Microsoft to buy Skype, will it be a game changer?

Microsoft is putting the finishing touches on a deal to buy Internet phone company Skype for between $7 billion and $8 billion, and a deal could be announced as early as tomorrow, according to a Wall Street Journal report.

The report cited people familiar with the matter who said negotiations were ongoing and could still fall apart. Microsoft representatives did not immediately respond to a request for comment.

The Luxembourg-based company provides a software-based communications service that allows people to make free voice and video calls over the Internet to other Skype users using almost any Internet-connected device. The voice over Internet Protocol, or VoIP service also allows people to make and receive calls from regular telephone numbers using a paid service.

Interest in the Internet telephony giant has been high since online auction giant eBay, which had acquired Skype in 2006, sold off its controlling interest in Skype. Facebook and Google had previously been mentioned as possible suitors for the company, which has been around since 2003 and averages 124 million connected users per month.

The combination of the deal of Nokia and Skype could suddenly make Windows 7 mobile a game changer in the mobile industry. But the news so far has had no impact on Microsoft's stock. Looks like traders are taking a wait and see attitude about Microsoft's efforts to take over this stock. Certainly Microsoft's former domination of the PC universe has suffered under Web 2.0 failures. With Google and Facebook taking a lead people might be wise to be unsure that Microsoft will be able to take advantage of the mobile Internet or Web 3.0.

Out take is that Microsoft is very well position to make better use of Skype than eBay. Skype fits nicely in to the Office 365. And Skype will also extend the Nokia Windows 7 competitive position. We have noticed that the movement to mobile devices is speeding up the pace at which people change machines. People might use a PC for 5 to 7 years. People get new smartphones ever couple of years. So in 4 years from now people could have two upgrades of their smartphones. We have also seen people willing to change smartphones. People have moved from Palm to RIM, RIM to iPhones and iPhone to Android already. If the Windows 7 mobile phone on Nokia creates an attractive offering it might only take a few years for Microsoft to retake much of this area.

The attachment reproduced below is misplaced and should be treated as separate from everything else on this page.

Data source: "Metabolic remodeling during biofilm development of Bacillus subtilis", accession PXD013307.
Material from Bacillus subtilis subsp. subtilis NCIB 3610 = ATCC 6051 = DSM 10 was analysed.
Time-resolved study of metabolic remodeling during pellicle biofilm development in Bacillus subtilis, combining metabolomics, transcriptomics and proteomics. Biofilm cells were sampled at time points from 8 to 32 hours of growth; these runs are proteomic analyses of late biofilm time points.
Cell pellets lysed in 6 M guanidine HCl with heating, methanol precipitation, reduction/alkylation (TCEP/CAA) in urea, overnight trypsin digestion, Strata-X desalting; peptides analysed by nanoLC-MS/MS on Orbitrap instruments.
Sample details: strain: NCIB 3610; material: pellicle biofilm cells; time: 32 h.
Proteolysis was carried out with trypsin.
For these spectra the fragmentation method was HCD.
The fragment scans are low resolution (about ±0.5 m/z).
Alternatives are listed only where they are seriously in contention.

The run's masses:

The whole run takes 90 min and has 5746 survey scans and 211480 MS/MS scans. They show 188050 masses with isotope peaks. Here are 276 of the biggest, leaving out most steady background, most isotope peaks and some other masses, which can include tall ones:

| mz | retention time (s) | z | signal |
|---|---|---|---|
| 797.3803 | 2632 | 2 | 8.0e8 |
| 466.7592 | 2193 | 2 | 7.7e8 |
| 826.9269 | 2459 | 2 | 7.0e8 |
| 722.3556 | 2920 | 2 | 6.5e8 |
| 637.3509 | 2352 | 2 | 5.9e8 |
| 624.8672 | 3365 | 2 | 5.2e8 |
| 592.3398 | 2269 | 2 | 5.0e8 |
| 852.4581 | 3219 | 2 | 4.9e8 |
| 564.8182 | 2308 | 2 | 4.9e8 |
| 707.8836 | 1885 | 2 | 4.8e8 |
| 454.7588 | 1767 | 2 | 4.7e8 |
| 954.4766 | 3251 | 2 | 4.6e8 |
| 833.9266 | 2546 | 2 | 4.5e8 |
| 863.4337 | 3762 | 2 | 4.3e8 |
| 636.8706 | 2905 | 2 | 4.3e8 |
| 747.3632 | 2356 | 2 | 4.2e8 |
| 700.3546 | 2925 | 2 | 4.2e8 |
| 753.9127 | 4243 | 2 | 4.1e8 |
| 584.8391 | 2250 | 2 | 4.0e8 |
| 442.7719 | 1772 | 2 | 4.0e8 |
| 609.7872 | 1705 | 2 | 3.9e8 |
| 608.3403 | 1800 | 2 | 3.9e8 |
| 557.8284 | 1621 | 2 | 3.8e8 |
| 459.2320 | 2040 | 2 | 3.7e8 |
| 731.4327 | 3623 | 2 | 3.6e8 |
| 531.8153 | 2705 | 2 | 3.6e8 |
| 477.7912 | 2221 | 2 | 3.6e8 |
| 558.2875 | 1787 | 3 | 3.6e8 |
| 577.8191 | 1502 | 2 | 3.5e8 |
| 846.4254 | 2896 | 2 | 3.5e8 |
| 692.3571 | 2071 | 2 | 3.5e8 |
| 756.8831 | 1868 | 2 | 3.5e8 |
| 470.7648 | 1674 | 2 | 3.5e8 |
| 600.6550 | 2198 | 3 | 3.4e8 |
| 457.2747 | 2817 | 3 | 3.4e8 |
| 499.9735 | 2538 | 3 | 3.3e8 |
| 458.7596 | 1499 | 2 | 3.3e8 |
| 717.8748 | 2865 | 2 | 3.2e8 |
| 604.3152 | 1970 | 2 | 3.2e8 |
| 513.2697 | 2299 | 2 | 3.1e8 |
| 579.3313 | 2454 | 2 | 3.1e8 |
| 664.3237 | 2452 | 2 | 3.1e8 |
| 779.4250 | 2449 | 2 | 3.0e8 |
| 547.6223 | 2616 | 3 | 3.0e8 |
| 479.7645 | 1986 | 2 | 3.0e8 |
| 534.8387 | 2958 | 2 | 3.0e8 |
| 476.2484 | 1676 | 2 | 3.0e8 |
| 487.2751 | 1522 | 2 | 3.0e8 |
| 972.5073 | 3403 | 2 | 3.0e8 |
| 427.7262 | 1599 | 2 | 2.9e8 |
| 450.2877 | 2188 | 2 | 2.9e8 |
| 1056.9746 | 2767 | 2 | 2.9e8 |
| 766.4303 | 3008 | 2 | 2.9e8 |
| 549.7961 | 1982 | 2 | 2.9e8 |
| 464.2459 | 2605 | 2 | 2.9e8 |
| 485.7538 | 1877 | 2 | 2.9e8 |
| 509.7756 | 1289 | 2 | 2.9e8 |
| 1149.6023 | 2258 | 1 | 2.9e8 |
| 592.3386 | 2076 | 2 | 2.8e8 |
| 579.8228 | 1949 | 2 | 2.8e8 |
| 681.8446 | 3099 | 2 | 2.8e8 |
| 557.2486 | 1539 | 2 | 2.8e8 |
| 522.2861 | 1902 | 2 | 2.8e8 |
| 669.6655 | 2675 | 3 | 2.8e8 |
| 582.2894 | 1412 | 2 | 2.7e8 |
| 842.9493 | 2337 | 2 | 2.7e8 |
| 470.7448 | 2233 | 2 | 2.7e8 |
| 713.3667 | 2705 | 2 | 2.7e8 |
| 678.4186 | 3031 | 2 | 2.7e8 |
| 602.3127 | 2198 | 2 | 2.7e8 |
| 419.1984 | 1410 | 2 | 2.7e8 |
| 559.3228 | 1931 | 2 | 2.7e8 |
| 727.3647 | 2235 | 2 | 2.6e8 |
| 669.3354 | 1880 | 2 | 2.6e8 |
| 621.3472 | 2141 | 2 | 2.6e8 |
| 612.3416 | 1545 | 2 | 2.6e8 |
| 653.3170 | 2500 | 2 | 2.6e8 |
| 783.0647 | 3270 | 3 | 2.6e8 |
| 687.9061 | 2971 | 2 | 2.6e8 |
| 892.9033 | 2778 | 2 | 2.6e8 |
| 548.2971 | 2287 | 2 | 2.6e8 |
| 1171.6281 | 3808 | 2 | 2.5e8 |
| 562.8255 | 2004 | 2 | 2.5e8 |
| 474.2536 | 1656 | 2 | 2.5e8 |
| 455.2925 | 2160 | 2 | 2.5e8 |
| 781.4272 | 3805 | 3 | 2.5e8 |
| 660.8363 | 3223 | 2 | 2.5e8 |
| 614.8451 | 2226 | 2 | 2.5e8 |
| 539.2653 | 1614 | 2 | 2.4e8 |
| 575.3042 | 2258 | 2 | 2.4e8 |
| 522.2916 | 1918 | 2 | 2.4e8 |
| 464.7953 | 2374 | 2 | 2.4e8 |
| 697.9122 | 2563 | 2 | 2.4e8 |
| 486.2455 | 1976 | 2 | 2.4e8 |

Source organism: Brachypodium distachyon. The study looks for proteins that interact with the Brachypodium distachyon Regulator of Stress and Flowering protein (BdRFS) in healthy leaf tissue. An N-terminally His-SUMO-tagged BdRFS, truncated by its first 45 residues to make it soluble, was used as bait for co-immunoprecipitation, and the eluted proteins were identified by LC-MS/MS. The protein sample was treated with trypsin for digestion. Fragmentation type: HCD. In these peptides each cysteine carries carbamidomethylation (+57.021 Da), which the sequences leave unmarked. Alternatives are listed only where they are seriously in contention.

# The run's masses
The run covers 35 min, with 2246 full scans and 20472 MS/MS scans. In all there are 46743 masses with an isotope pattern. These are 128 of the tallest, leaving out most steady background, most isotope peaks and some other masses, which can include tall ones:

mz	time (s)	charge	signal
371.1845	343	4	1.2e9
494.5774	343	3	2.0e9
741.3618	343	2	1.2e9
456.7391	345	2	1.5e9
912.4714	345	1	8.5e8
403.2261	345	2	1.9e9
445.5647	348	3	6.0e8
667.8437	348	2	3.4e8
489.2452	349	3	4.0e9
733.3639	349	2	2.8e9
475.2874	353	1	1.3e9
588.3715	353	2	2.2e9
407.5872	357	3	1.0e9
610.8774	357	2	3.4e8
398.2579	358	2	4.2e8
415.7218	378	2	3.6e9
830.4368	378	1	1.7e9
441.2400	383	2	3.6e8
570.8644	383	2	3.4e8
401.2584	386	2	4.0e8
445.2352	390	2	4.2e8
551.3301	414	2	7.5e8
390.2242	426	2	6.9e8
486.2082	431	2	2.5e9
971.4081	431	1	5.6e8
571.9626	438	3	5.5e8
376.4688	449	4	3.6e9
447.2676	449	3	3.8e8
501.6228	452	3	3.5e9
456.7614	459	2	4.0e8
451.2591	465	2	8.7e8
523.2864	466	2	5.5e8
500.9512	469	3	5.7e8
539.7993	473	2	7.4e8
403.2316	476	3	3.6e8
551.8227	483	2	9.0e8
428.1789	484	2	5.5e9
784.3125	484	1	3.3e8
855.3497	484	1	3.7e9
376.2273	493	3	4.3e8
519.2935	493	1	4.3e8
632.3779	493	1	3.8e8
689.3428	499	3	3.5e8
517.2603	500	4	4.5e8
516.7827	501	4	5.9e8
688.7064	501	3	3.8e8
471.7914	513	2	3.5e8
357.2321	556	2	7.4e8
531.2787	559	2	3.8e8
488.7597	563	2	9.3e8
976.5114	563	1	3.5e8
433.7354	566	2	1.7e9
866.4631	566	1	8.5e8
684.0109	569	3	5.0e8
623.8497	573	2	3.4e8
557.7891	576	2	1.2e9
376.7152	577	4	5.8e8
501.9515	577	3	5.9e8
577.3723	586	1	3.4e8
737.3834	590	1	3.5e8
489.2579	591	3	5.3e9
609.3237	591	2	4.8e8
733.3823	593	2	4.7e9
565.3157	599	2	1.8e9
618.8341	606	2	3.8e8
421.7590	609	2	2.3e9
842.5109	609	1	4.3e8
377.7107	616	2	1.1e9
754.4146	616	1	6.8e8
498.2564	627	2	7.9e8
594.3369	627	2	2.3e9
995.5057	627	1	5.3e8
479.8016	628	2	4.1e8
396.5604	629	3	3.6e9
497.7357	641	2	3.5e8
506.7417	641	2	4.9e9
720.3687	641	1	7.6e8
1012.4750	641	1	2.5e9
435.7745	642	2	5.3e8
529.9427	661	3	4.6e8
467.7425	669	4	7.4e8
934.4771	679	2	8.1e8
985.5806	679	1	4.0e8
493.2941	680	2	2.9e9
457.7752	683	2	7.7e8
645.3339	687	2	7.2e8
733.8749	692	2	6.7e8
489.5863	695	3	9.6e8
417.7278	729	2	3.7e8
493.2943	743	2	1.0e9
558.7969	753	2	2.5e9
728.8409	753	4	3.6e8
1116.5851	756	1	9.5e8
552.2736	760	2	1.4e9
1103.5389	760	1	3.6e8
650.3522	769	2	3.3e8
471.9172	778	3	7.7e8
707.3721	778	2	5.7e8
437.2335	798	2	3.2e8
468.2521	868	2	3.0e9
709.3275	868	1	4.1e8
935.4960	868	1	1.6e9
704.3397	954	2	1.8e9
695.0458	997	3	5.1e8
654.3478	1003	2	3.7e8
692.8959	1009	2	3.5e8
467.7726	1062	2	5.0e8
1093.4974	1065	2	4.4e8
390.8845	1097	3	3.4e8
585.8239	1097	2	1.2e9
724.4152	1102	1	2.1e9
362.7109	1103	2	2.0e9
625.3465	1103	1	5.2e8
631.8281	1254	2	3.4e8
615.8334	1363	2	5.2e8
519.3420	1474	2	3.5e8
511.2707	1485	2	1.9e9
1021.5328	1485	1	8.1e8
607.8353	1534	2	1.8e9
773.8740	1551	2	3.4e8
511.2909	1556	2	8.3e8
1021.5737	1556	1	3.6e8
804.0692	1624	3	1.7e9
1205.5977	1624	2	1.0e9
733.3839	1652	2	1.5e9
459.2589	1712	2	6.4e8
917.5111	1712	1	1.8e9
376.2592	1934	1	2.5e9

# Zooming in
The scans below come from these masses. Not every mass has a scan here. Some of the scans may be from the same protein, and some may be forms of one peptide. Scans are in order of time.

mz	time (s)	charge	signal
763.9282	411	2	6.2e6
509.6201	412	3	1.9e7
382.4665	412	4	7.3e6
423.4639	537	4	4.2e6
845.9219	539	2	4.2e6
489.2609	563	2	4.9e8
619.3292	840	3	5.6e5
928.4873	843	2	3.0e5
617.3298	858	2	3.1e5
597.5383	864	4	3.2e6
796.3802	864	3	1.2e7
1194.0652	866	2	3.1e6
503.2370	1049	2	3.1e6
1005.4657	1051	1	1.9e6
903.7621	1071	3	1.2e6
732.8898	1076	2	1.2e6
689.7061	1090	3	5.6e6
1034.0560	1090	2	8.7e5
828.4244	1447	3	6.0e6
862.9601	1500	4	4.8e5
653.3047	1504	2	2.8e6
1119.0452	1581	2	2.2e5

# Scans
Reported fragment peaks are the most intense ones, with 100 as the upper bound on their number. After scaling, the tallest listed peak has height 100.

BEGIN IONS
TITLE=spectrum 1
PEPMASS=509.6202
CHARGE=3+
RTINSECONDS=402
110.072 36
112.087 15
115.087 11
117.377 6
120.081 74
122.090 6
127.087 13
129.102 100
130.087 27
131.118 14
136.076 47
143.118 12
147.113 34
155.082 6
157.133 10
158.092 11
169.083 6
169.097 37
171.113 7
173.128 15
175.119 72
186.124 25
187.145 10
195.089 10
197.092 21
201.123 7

In the Pro are for Microsoft we have:

  • Microsoft strong position in PC making it still the main platform people create and use information.
  • Nokia new phones are excellent.
  • Microsoft Office 365 could become the Office productivity platform of almost all business users very soon.
  • Skype purchase.
  • The excellent reviews Windows 7 Mobile has gotten.

Against Microsoft are these problems:
  • Weak mobile reputation.
  • Strong position of Android in mobile area.
  • Web 2.0 owned by other firms like Google and Facebook.
Though it is hard to predict the future things look a lot better for Microsoft today after the Skype deal.

Tuesday, 3 May 2011

BCS - External Content Type in SharePoint Designer 2010

Microsoft Sharepoint 2010 Business Connectivity Services (ReviewCam)

Microsoft and RIM to make partnership

Steve <span class=
Ballmer Microsoft CEO
Steve Ballmer Announces Big Partnership With Research In Motion:

"Steve Ballmer just took the stage at Research In Motion's conference to announce a new partnership between Microsoft and RIM.

"Bing search and maps are now the default on BlackBerrys at the OS level, says analyst Michael Gartenberg, who is on hand.

"Ballmer also said Microsoft would invest 'uniquely' in BlackBerry services."

The potential alliance of RIM/Blackberry with Microsoft is so logical it is a bit surprising how long Microsoft avoided it. The fact of the matter is that Microsoft stack has had a mobile device for almost a decade now in Blackberry. With the massive presence of Blackberry already in place in Microsoft stack offices it makes more sense for Microsoft to work with RIM and maybe even merge than for Microsoft to try and salvage its own mobile business.